Once you’ve downloaded the splash screen image, move it under the assets folder of your project. Notice that it already has an image with the name splash.png. This is the image Expo puts by default as the splash screen for your application.

Splash Screen in Assets
Splash Screen in Assets

Head over to your project’s app.json file. Here, inside the expo property, you’ll find a splash property that looks like this:

Splash Property in app.json
Splash Property in app.json

All you need to do now is change the image property underneath it to the path of your own splash image.

...
 "splash": {
     "image": "./assets/SplashScreen.png",
     "resizeMode": "contain",
     "backgroundColor": "#ffffff"
   },
...

Great! You’ve configured your new splash image to be used in your app. Let’s move ahead.

Remove Background Color

The splash object contains a property called backgroundColor. This basically adds a background color to the screen. Currently, it’s set to #ffffff so it’ll add a white border to the image.

Since our image already contains some background color, let’s remove this property. Note that you may want to add it depending on your splash image.

...
 "splash": {
     "image": "./assets/SplashScreen.png",
     "resizeMode": "contain"
   },
...
By default, Expo will resize your image to maintain your splash image's aspect ratio.

Set resizeMode for Splash Image

By default, Expo will resize your image to maintain your splash image’s aspect ratio. This resizing is to make sure that the image fits into the device’s screen, regardless of the screen size. There are two modes you can use to resize the image.

The contain Mode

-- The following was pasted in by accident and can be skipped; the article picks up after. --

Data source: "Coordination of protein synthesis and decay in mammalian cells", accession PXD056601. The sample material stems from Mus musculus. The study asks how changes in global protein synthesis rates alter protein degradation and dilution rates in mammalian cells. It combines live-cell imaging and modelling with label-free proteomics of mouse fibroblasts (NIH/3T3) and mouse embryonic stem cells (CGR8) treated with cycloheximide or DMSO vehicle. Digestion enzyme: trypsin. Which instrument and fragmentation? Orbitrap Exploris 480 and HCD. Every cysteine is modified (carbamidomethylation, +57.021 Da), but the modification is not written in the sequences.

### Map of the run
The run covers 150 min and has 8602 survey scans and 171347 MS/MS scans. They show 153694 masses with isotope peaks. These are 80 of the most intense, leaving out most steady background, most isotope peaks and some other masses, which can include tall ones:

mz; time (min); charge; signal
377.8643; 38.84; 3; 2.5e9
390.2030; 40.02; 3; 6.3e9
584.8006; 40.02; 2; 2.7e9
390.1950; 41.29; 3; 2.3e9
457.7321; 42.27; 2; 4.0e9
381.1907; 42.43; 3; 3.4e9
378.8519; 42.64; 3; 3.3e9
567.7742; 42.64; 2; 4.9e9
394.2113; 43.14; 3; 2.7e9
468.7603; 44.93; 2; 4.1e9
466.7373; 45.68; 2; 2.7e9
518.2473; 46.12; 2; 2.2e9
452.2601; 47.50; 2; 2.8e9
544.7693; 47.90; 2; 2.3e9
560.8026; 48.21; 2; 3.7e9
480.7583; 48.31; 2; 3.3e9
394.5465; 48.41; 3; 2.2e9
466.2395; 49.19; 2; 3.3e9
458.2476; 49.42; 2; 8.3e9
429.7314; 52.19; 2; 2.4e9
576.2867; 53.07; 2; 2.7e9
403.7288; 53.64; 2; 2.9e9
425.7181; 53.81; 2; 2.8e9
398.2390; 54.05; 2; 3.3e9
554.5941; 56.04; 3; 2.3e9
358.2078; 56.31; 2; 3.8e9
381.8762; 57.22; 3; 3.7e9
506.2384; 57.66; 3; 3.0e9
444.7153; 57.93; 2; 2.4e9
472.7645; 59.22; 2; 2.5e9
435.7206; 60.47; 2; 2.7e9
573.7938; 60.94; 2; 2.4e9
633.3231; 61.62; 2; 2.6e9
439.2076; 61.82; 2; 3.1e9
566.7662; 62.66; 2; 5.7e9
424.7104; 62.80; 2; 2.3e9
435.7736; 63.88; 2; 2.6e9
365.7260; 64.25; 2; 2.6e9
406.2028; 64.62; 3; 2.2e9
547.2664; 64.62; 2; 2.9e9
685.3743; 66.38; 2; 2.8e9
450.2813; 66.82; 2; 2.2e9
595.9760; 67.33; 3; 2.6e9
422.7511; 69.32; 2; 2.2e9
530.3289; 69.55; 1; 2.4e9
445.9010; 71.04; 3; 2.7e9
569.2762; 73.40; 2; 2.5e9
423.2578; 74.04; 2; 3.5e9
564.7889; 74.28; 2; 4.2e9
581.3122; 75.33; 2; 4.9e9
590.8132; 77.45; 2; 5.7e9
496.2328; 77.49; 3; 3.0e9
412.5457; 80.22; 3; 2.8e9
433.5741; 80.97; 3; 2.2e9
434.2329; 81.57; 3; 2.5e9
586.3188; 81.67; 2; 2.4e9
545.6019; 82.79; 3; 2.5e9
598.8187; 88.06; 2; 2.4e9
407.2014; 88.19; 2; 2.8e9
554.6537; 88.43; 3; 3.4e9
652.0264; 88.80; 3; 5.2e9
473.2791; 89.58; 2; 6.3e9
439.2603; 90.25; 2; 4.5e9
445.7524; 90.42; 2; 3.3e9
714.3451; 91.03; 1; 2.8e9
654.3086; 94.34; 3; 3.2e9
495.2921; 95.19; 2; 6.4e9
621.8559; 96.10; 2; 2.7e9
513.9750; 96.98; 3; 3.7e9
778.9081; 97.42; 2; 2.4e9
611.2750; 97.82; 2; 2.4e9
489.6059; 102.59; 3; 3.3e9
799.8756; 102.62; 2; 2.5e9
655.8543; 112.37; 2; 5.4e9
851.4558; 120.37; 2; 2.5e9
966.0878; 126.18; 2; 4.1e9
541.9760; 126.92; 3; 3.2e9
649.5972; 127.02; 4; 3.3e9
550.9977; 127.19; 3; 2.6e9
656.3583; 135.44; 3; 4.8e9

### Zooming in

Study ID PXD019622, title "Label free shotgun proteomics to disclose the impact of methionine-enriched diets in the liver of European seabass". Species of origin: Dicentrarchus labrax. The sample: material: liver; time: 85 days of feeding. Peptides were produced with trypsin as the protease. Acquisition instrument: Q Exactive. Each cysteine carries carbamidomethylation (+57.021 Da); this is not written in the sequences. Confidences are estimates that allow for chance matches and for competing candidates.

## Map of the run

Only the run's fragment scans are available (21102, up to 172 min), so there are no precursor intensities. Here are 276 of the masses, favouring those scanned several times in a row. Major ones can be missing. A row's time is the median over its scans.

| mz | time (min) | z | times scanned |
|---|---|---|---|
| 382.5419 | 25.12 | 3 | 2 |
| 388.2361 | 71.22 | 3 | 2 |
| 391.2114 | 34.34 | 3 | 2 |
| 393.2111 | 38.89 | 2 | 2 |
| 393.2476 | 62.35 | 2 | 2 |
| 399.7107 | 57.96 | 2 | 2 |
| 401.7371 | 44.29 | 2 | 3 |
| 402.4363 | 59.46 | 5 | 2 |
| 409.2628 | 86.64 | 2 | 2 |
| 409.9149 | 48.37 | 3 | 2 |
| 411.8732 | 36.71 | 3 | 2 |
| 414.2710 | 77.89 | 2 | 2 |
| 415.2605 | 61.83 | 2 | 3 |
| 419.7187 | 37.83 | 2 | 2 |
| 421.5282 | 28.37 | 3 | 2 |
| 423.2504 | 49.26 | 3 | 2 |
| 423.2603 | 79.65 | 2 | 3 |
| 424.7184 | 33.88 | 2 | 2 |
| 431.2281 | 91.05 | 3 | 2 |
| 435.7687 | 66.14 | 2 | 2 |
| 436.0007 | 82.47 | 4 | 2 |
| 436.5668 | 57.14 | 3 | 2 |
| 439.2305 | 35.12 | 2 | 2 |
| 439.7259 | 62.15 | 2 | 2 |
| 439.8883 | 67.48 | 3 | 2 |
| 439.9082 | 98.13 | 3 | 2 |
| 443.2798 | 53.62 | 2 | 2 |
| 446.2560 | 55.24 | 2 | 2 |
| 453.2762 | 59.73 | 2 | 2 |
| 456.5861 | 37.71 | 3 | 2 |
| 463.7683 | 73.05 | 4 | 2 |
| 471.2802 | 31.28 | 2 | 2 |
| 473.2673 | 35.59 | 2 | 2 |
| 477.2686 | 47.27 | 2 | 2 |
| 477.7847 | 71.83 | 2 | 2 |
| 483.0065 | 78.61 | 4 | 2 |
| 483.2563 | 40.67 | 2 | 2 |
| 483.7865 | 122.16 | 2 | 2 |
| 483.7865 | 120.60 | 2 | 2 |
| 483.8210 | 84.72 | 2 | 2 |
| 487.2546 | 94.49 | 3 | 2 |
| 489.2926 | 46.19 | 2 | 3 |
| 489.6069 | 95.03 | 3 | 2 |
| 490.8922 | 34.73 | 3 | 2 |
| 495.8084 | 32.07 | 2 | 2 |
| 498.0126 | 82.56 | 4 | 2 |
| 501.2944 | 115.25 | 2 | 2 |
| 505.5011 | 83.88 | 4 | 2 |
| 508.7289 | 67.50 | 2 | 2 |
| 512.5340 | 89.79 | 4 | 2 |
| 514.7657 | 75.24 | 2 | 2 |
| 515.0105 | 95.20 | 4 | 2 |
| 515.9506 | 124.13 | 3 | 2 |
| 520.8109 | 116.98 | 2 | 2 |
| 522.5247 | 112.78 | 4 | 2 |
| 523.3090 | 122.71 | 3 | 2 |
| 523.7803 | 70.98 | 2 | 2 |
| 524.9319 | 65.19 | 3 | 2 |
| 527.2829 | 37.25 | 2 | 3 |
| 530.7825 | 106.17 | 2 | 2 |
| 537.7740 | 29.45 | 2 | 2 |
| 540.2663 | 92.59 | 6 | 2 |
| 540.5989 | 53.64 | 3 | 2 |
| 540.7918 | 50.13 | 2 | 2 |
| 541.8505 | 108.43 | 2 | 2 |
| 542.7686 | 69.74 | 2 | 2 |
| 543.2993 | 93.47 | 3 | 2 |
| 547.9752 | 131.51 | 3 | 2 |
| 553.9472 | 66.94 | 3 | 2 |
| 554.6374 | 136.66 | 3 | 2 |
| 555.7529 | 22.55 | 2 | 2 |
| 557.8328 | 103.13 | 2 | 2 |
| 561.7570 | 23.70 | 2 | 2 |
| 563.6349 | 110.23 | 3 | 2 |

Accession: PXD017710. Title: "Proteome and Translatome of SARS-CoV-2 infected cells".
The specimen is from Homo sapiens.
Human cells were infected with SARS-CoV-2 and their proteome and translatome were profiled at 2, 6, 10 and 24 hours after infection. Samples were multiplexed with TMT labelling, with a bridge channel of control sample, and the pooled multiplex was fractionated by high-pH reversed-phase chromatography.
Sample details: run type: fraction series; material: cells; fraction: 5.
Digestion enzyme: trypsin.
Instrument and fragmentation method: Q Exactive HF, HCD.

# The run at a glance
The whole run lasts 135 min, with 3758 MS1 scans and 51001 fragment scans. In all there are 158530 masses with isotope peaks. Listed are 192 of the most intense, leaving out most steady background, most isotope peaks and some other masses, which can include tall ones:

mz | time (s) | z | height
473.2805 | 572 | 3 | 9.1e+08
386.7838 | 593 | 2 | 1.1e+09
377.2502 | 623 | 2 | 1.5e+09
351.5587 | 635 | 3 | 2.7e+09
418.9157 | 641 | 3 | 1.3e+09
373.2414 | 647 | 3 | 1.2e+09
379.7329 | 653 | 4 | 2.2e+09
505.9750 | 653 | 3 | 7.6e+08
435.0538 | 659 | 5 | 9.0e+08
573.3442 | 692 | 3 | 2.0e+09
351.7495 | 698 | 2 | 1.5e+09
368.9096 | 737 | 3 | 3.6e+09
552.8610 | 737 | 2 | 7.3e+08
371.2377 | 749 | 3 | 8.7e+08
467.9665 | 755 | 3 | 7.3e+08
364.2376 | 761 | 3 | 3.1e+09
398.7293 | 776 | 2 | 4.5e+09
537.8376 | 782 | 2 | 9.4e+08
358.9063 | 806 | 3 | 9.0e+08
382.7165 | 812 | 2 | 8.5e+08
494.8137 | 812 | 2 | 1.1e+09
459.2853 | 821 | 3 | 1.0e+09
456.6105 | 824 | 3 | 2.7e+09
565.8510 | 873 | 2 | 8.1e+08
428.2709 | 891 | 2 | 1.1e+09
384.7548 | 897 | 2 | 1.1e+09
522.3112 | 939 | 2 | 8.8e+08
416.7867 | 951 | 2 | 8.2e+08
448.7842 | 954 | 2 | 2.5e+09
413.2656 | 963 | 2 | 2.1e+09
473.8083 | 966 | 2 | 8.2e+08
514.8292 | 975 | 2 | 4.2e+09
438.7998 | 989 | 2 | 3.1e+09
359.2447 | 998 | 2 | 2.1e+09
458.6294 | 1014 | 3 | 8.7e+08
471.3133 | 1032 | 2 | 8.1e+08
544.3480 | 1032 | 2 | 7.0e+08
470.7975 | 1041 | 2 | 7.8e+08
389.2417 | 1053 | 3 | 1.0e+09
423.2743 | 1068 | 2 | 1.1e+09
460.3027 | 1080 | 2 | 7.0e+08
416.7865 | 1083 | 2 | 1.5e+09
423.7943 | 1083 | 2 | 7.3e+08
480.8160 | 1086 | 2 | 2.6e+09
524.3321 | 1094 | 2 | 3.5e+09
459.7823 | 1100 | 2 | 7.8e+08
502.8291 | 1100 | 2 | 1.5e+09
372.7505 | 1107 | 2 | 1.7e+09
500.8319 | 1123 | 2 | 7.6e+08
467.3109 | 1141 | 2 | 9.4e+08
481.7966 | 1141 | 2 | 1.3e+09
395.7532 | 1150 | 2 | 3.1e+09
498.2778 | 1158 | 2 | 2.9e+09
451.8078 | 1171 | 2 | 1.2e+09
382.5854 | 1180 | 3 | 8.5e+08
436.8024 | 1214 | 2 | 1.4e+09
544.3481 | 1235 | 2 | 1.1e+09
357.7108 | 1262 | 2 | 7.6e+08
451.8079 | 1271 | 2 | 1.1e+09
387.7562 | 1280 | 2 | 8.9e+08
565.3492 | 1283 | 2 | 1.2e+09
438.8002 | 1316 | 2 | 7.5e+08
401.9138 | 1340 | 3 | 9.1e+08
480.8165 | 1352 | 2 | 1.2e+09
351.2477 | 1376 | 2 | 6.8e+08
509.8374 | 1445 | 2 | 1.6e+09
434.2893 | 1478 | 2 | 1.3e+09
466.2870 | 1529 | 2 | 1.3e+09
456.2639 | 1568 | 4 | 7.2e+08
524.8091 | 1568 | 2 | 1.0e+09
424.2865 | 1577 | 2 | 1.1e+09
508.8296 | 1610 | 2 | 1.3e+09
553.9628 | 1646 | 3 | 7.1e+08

If you set resizeMode as contain, a smaller image will appear at the center of the screen. If it fits the entire screen, you’re all set. However, if it doesn’t, the empty space will be regarded as the background. Therefore the previous property, backgroundColor, will be visible here.

The cover Mode

On the other hand, if you set the resizeMode as cover, the image will enlarge to fit the screen. A smaller image may look blurred, but the backgroundColor property won’t apply.

For this tutorial, I’ll set the resizeMode as cover. On my device, the cover mode works fine without any background color, and the image fits perfectly.

...
 "splash": {
     "image": "./assets/SplashScreen.png",
     "resizeMode": "cover"
   },
...

If you’re still confused about the resizing mode, Expo docs have done an awesome job explaining this concept.

And that’s it! Yes, we’re all done now. Let’s check our new splash screen image by reloading the app. If you’re on an iOS device, you’ll have to restart your Expo server.

In a few simple steps, we created and set a custom splash screen image for our React Native application. How awesome is that?

The above solution will give custom branding to your app through your own splash image.

Background Loading With Splash Screen

The above solution will give custom branding to your app through your own splash image. However, right now we have no control over how long the splash screen appears. But we can fix that using a custom module provided by Expo called SplashScreen.

Install and Use the SplashScreen Module

Install the SplashScreen module by running:

expo install expo-splash-screen